March 1, 2015, 2nd Sunday in Lent Yr B

Year B, Lent 2
March 1, 2015
The Reverend Dr. Brent Was


“…the Son of Man must undergo great suffering…”

Look around the nave, that’s the technical name for where you all are sitting. Look at the walls, at the Stations of the Cross hung there. In past years they were up only for Holy Week. We broke them out earlier this year, and we are actually using them, walking the Way or Stations of the Cross each Friday morning in Lent. We use a version of the Way from our Book of Occasional Services, and it is very well done. Who has prayed the Way of the Cross before? Any thoughts on it?

I was always horrified by it. Like the bloody corpus’ on so many crosses, such vivid depictions of His sorrowful Passion, I never really got it. Theoretically, theologically, sure, I get why seeing the blood can be constructive, but not the actually doing it; I have not appreciated the practice of engaging it ritually. Like that terrible Mel Gibson movie of ten years ago that I mistakenly saw. I’ve had glimmers, we walk the Way every Good Friday, and I’ve said plenty of Rosary’s, but I am only just in these past few months, even past few days begun to grasp what the whole experience of the Way of the Cross is supposed to do for us. But man, it is so horrible. So disconcerting and that has always gotten in my way.

So on Friday morning, after our silent meditation, a few of us began praying the Stations. For each station is designated a verse and response, a brief narrative or scripture selection which is answered with another verse and response, then there is some silence then a collect. Of course there are also visual and movement components, as all of these words are said in front of these haunting pen and ink renditions by our brilliant Mike Van, and we physically move from station to station. It is good ritual. But right off the bat on Friday, I started feeling kind of antsy. During our meditation time before the Way, I had prayed a rosary. A rosary has five sets of ten beads. As you say Hail Mary’s on each of the ten beads, you also are to meditate on a set of mysteries, which are indicated by day of the week. It is great prayer, your full mind, the part that can keep a mantra up AND the part that can still wander around is occupied. Friday’s Rosary involves meditating on the five Sorrowful Mysteries. On other days you meditate on Joyful or Glorious or Luminous mysteries, but Fridays and Tuesdays (and Saturdays in Lent) are for the Sorrowful Mysteries. The Sorrowful Mysteries are the Agony in the Garden, the Scourging at the Post, the Crown of Thorns, Carrying the Cross and in the final decade of beads, the Crucifixion itself. So I had already been engaging this stuff interiorly for 15 pretty directed minutes, that is about how long a rosary takes me, and we get to the third station, “Jesus falls for the first time” and my inner skin was just crawling. I didn’t want to be doing it anymore. It was so disconcerting. I was so uncomfortable!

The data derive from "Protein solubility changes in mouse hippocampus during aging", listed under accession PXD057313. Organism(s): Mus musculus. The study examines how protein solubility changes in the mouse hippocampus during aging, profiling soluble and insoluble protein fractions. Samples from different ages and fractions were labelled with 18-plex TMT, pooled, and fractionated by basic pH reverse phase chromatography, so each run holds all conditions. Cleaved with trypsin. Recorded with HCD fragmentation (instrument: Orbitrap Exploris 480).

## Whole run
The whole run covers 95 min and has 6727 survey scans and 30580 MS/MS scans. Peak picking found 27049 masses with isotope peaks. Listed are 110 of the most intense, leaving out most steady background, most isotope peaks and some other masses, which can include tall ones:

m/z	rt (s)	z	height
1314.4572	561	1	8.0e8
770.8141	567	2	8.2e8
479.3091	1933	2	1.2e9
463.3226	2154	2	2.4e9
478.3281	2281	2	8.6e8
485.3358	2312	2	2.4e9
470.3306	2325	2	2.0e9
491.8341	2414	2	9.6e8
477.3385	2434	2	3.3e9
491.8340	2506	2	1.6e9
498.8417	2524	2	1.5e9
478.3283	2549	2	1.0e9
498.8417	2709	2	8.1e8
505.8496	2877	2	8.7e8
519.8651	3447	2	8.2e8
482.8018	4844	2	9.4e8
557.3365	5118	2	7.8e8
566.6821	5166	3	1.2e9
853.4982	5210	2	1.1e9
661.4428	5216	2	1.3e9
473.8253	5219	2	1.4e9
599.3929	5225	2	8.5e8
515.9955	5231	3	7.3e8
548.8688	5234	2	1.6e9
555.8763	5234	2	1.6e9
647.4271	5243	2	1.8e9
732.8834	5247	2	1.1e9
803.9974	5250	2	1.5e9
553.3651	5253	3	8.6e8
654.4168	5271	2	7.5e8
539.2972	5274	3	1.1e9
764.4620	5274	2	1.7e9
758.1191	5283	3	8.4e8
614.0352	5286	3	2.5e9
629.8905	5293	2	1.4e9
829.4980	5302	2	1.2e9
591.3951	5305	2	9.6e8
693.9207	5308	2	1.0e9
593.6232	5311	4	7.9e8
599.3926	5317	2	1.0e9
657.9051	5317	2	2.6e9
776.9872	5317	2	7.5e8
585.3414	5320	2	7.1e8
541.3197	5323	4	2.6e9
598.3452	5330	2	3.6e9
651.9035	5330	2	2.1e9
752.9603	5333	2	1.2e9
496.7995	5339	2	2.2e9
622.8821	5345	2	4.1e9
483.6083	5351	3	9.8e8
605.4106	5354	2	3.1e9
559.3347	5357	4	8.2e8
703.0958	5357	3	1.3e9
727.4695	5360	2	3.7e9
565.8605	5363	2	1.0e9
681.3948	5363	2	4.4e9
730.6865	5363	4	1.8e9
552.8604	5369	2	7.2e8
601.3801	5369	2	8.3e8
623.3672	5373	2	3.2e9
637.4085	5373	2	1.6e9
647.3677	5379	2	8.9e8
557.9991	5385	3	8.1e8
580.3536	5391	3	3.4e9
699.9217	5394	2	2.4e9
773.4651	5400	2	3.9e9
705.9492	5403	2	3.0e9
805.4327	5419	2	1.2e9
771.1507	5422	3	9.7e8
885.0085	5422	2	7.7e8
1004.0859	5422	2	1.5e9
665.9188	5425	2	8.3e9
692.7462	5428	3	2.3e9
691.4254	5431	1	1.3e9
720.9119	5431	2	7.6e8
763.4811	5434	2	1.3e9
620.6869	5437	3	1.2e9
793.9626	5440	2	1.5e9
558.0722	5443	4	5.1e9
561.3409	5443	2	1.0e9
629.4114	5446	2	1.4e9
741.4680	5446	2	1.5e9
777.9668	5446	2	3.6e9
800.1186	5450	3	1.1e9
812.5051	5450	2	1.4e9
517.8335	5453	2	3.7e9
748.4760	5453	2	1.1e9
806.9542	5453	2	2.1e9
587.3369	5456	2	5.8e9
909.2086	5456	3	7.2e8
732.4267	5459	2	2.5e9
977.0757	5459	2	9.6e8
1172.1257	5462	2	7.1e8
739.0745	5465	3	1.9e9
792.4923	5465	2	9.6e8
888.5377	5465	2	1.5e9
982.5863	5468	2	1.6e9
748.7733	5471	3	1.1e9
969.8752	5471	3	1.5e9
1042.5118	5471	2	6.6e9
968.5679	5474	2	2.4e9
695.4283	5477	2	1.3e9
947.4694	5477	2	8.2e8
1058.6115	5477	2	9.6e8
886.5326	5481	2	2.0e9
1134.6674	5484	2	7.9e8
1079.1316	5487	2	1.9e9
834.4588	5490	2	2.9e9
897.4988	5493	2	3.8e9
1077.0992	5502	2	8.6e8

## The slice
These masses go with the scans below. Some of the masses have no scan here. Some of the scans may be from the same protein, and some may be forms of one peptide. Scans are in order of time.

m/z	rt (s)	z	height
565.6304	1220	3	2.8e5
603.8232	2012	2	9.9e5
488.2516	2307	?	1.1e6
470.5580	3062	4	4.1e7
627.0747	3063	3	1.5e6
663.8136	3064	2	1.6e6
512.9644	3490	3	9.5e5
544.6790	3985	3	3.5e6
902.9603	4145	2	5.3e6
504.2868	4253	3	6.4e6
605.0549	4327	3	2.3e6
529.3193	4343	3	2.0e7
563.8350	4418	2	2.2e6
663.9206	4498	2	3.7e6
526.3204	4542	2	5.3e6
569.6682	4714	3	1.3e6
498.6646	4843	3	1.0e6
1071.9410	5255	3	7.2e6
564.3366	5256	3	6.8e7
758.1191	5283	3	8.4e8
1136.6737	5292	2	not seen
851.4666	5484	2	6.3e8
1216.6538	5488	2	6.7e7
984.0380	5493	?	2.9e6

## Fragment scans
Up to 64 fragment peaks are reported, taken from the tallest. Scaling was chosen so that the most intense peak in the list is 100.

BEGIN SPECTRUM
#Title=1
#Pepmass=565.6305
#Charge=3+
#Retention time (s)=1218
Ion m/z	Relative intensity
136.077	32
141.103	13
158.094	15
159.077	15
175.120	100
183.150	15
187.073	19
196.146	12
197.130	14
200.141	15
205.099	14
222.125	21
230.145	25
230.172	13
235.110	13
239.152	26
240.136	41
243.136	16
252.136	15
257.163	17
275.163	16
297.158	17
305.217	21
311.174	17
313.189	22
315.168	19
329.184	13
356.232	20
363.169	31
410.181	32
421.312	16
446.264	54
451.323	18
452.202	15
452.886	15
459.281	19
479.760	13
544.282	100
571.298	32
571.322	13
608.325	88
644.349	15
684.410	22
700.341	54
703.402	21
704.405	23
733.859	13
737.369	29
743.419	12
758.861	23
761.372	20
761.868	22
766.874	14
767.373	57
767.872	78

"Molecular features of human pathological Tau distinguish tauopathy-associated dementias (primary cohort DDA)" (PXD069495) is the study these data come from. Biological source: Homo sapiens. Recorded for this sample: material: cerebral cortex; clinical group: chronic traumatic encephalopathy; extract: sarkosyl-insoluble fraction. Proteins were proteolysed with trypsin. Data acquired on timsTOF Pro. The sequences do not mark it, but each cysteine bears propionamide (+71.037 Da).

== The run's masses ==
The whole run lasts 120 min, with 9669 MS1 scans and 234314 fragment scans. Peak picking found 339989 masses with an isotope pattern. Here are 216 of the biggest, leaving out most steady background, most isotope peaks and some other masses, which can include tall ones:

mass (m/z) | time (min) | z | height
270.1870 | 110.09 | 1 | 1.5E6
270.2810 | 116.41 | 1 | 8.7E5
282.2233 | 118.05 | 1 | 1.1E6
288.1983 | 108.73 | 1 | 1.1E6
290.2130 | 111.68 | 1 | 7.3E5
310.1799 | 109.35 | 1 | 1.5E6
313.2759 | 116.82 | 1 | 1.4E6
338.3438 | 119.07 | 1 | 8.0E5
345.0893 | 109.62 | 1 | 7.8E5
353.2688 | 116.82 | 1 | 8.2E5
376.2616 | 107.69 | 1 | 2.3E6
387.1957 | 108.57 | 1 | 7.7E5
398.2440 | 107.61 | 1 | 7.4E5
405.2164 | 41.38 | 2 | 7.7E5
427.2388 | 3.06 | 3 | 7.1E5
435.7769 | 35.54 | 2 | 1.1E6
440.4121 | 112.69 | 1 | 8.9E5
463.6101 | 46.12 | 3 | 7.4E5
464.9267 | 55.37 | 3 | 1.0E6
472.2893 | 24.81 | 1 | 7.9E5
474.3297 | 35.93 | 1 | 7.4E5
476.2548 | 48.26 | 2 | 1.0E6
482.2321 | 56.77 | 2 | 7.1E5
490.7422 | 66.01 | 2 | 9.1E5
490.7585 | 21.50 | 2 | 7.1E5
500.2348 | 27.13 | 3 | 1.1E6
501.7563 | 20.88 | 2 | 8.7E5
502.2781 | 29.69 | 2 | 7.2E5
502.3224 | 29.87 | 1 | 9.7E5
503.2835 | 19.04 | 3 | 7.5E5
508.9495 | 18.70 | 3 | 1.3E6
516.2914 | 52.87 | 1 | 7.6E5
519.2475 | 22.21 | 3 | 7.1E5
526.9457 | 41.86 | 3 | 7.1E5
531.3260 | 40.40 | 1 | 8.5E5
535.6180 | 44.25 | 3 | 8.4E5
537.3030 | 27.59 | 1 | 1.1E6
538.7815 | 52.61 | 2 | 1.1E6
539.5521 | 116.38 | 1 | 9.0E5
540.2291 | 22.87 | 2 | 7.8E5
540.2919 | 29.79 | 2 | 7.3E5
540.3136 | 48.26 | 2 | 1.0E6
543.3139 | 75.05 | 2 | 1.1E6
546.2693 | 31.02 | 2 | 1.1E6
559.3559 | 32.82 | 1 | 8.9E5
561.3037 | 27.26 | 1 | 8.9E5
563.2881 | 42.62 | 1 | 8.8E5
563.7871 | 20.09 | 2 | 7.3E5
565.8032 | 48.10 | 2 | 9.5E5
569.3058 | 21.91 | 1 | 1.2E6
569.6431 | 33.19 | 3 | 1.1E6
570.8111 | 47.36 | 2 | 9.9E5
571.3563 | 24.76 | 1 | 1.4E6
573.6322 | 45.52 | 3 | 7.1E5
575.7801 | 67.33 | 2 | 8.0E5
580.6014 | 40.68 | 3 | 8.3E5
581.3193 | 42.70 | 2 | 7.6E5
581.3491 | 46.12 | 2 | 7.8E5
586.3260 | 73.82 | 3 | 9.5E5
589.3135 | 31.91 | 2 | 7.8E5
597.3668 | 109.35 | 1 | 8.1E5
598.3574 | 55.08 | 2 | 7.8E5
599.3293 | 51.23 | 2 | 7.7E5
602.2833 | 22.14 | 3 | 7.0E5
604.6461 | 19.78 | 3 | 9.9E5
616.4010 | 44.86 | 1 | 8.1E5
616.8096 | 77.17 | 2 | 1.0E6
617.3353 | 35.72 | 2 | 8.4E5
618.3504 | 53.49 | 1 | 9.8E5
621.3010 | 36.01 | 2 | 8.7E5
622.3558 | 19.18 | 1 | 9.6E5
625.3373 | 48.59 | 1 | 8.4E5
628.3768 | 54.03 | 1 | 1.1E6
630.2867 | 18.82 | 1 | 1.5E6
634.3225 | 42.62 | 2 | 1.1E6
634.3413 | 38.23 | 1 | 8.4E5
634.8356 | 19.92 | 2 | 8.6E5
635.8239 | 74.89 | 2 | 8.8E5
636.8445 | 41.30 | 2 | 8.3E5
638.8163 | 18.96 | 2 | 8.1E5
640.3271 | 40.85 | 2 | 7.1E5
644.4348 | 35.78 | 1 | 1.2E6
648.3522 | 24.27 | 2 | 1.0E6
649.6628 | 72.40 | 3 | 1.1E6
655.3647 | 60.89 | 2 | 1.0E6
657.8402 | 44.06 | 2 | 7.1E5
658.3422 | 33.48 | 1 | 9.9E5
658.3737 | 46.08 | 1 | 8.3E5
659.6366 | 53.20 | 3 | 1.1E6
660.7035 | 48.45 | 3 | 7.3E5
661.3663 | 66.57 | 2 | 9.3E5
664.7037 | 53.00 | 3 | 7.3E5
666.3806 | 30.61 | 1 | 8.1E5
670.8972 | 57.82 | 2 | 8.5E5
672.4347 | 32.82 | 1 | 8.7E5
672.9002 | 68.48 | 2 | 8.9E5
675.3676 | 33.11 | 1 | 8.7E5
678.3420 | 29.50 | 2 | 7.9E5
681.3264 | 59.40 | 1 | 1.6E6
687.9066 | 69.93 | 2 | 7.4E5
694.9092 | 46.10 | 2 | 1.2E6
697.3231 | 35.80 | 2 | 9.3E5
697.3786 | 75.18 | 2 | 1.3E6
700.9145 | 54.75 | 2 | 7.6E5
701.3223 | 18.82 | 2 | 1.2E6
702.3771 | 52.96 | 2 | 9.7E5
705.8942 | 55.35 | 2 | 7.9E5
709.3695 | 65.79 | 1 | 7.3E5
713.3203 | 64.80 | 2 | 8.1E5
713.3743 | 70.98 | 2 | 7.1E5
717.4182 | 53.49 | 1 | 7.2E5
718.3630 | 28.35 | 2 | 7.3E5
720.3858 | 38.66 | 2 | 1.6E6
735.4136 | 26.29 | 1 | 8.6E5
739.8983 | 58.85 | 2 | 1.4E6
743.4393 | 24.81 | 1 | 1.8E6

We did the verse and response, “We adore you, O Christ, and we bless you/Because by your holy cross you have redeemed the world,” then we prayed a paraphrase of the ancient hymn found in Paul’s letter to the Philippians “And being found in human form he humbled himself and became obedient unto death, even death on a cross” and then I got it, I understood differently then I had understood before: it isn’t supposed to be comfortable. Huh! There’s a revelation. It is supposed to be disconcerting. We are not meant to feel all warm and fuzzy while meditating on the Passion of our Lord and Savior Jesus Christ.

Why? Why are we to feel kind of icky when praying on the cross? Well, because God is rarely what we want God to be and bumping into that holy knowledge is obviously uncomfortable. That is disconcerting. Who wouldn’t want a God that promises you everything you want? That’s the crux of the Prosperity gospel; that God wants you to be successful, God wants you to be wealthy, accumulated wealth is even a sign of God’s favor upon you. Who doesn’t want a god that promises you that everything is going to be ok: that she won’t suffer, that the test will be negative, that you will make rent this month, that that call in the middle of the night is a wrong number… I’ll tell you what, if some celestial power is promising you everything you want, here’ an important tip: THAT IS NOT GOD!   God doesn’t promise that we won’t suffer, that we won’t want. God, Jesus never promised us a rose garden. The promise is that if we let God in we can bear the suffering. If we trust God we can hold the grief. If we have faith in God we can deal with scarcity, with the lack of things we need and that we can even be of use to others along the way. But goodness, who wants a God like that?